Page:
Being the oldest, I had to help on the farm, often working along my mother's side from dusk to dawn. In those moments my mother would often sing out loud to pass the time and to forget the backbreaking work. During vegetable crops, she and I would get up at four, five in the morning to bring our crops, chickens and/or their eggs to the Sunday market to sell once twice a month.
Again, it was backbreaking work paddling a canoe to the market three hours away, often against strong currents. My mother would be singing the whole way to keep herself awake. I love those moments with her. They are still vivid in my mind.
I did want become an entertainer of sort, at least learn how to sing or act, but alas the war put a stop to a boy's dream. Not sure what would have become of me had I not left home at the age of fourteen. There are a many things about me that I attribute to my father -- a love for books and news, geopolitics and history, and a curiosity about the world.
In second grade my father would pick me up from school on his bicycle on his way home from work for lunch. We would stop by the local post office to pick up the newspapers and magazines that he subscribed. He would read the stories to me while waiting for my mother to make lunch. Then every evening after dinner he would tune into either Voice of America or the BBC on his shortwave radio, with me sitting in his lap. My earliest window to the world was the shortwave radio.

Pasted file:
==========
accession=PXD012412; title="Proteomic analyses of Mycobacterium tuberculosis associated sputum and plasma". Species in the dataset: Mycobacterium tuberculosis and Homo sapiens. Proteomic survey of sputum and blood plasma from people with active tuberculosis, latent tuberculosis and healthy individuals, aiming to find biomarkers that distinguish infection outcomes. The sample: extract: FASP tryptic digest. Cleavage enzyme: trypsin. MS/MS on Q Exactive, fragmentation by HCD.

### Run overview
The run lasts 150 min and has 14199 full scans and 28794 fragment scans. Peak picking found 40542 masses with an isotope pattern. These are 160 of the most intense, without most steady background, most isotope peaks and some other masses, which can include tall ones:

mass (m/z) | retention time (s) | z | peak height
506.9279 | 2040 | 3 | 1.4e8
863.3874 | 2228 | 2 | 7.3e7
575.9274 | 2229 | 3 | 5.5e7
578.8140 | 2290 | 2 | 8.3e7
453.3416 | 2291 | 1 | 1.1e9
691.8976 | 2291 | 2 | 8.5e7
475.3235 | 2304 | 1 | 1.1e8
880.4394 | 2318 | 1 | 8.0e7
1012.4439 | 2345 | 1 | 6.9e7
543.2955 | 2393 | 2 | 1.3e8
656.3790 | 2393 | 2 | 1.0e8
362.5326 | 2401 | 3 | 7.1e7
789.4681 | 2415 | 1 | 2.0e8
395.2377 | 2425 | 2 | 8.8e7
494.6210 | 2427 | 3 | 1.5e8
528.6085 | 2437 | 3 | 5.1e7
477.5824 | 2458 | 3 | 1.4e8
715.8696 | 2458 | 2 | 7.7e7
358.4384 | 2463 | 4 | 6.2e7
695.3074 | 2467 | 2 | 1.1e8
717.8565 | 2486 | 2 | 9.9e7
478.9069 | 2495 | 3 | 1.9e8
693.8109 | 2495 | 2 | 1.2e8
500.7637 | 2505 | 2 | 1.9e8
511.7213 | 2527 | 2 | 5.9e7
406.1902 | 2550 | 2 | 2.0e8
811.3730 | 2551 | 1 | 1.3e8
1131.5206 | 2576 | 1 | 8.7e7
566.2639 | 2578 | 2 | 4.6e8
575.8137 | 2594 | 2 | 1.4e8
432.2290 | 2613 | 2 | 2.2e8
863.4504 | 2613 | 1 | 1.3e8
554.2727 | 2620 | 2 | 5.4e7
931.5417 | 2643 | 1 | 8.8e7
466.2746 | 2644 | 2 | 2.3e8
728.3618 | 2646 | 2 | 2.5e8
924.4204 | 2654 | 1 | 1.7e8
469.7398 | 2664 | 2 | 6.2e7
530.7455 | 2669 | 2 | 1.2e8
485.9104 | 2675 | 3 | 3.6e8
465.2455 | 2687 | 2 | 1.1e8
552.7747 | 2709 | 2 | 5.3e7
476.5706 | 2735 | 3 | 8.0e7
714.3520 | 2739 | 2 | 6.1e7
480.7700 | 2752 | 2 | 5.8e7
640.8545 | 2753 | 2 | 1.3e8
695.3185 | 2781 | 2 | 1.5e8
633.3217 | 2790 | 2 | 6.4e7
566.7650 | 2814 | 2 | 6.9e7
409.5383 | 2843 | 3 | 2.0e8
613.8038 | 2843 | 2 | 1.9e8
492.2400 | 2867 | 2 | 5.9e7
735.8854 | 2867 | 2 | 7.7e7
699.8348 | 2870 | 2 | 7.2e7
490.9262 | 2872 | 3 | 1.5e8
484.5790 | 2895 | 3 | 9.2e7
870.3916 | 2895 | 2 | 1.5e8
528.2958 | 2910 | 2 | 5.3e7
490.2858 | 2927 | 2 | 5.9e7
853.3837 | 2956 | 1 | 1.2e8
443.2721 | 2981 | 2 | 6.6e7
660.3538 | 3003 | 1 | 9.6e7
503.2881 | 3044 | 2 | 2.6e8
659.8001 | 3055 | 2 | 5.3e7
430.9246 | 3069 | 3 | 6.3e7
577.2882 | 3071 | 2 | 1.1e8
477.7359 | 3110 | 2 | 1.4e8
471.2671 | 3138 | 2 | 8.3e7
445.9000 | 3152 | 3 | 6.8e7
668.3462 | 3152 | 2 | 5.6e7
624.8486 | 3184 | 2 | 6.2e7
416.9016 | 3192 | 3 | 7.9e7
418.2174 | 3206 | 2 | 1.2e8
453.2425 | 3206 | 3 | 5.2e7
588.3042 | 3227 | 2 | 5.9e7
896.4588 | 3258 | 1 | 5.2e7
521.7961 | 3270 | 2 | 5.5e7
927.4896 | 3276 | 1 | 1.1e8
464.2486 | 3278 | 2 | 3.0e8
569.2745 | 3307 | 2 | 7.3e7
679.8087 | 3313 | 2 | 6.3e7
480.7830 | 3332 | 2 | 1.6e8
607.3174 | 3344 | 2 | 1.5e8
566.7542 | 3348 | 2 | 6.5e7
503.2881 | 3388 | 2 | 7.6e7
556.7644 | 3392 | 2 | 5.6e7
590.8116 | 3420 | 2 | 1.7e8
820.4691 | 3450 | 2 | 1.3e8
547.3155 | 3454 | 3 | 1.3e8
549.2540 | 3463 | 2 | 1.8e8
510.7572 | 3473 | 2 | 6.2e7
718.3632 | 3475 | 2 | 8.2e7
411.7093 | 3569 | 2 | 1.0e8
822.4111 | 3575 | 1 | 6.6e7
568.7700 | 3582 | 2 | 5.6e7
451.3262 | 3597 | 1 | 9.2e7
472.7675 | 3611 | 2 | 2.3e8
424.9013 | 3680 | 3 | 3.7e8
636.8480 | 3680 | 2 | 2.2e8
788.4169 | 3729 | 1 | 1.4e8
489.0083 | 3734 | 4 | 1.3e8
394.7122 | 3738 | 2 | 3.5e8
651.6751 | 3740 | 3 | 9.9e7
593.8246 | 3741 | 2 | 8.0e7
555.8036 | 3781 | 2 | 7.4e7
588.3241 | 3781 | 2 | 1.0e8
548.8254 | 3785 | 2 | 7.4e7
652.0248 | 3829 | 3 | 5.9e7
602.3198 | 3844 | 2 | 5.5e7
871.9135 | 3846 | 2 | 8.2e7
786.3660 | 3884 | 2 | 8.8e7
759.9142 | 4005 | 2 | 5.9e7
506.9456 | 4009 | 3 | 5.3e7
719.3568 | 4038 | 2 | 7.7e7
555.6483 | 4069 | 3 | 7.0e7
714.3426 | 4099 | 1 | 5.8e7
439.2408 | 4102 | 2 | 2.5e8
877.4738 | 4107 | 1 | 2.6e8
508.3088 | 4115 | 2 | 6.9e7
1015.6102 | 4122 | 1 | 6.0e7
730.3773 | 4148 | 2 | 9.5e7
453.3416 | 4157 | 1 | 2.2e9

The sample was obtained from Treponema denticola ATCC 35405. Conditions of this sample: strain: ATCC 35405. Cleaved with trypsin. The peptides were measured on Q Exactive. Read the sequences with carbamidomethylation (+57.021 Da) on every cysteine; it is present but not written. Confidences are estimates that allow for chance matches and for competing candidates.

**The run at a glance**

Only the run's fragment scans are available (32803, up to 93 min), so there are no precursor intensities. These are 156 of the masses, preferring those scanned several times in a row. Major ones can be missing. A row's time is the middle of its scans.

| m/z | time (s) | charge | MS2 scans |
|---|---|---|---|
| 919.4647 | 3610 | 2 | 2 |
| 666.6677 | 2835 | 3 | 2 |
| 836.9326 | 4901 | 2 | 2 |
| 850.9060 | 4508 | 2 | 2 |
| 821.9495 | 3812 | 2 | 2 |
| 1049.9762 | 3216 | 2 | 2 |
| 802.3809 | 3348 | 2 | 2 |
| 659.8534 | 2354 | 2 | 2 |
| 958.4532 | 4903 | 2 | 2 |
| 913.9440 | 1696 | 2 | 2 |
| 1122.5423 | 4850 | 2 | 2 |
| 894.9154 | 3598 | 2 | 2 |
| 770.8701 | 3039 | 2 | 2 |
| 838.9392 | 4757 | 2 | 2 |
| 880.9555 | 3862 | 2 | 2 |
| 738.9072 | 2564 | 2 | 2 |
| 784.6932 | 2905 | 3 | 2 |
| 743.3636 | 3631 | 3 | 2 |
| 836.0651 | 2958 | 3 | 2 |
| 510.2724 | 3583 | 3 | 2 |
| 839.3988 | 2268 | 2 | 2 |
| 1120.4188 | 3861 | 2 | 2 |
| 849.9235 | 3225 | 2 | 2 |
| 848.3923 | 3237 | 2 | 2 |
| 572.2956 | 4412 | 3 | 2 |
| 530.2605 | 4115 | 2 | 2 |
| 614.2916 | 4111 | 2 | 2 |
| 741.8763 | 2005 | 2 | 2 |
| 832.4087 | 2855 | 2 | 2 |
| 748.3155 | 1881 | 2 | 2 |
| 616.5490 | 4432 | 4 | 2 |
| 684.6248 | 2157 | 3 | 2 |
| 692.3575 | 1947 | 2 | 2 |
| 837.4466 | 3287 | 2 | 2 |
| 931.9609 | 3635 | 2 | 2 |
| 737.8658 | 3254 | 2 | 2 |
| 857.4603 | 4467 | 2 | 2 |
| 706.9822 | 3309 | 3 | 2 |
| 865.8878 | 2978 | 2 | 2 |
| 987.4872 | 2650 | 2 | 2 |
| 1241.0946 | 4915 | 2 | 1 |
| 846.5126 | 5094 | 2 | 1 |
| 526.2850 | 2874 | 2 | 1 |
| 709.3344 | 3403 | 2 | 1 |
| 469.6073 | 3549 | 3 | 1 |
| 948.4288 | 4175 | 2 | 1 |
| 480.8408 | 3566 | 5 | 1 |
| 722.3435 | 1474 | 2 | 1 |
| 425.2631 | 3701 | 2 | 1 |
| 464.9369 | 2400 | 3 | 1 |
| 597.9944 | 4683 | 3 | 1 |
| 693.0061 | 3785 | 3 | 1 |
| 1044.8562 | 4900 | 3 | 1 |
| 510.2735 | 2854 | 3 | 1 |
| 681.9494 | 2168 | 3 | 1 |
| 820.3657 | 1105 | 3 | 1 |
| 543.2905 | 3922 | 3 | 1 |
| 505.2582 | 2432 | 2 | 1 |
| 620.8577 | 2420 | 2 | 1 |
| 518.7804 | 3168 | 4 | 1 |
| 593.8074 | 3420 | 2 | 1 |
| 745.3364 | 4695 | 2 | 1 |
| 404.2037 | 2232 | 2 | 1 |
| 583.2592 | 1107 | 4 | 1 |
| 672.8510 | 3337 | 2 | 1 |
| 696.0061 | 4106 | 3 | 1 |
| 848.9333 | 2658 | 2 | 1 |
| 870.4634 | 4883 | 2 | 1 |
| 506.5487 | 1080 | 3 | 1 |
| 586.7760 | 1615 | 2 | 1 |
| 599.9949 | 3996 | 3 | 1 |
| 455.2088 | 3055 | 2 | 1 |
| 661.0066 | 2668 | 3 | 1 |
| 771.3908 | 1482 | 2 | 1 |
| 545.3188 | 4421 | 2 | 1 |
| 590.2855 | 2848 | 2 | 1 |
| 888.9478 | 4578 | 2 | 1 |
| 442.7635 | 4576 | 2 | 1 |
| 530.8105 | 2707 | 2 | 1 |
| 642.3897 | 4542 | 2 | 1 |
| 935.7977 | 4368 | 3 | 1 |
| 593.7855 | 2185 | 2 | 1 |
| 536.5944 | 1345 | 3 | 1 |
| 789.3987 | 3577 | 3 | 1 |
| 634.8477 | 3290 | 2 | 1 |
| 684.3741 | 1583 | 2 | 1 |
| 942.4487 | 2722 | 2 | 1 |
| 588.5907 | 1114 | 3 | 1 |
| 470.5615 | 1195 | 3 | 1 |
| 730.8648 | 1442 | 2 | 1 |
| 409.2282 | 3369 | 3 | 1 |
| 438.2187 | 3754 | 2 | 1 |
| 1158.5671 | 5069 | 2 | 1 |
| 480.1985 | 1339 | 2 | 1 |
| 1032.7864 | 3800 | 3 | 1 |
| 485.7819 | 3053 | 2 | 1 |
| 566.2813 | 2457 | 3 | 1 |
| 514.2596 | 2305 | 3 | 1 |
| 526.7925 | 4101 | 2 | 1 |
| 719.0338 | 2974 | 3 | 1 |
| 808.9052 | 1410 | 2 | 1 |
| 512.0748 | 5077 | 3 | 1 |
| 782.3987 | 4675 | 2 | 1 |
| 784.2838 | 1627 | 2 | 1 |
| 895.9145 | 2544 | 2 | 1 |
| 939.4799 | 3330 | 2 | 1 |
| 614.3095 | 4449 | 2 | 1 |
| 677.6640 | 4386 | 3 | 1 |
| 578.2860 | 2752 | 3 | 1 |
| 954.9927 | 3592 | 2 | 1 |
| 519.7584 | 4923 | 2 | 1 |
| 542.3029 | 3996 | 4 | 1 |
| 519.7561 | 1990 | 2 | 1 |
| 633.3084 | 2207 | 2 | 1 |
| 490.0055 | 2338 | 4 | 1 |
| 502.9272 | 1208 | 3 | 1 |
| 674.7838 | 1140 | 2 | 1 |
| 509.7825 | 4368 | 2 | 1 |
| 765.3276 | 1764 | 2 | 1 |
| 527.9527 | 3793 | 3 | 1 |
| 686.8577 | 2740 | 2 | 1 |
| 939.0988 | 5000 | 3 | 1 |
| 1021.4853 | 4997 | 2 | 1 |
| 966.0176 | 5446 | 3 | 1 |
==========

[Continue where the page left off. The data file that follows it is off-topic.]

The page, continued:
My father in 2019, trying to regain his strength and to stay fit after a series of mini strokes.
My father would often quiz me the names of capital of different countries around the world, their leaders' names and which continents those countries were on. We listened to the spectators' roar after Pelé scoring the first goal that led to Brazil winning the 1970 World Cup. And of course, I and all other boys around the world wanted to be Pelé, practicing his famous bicycle kick. Instead of a football, I had to make do with a dry coconut.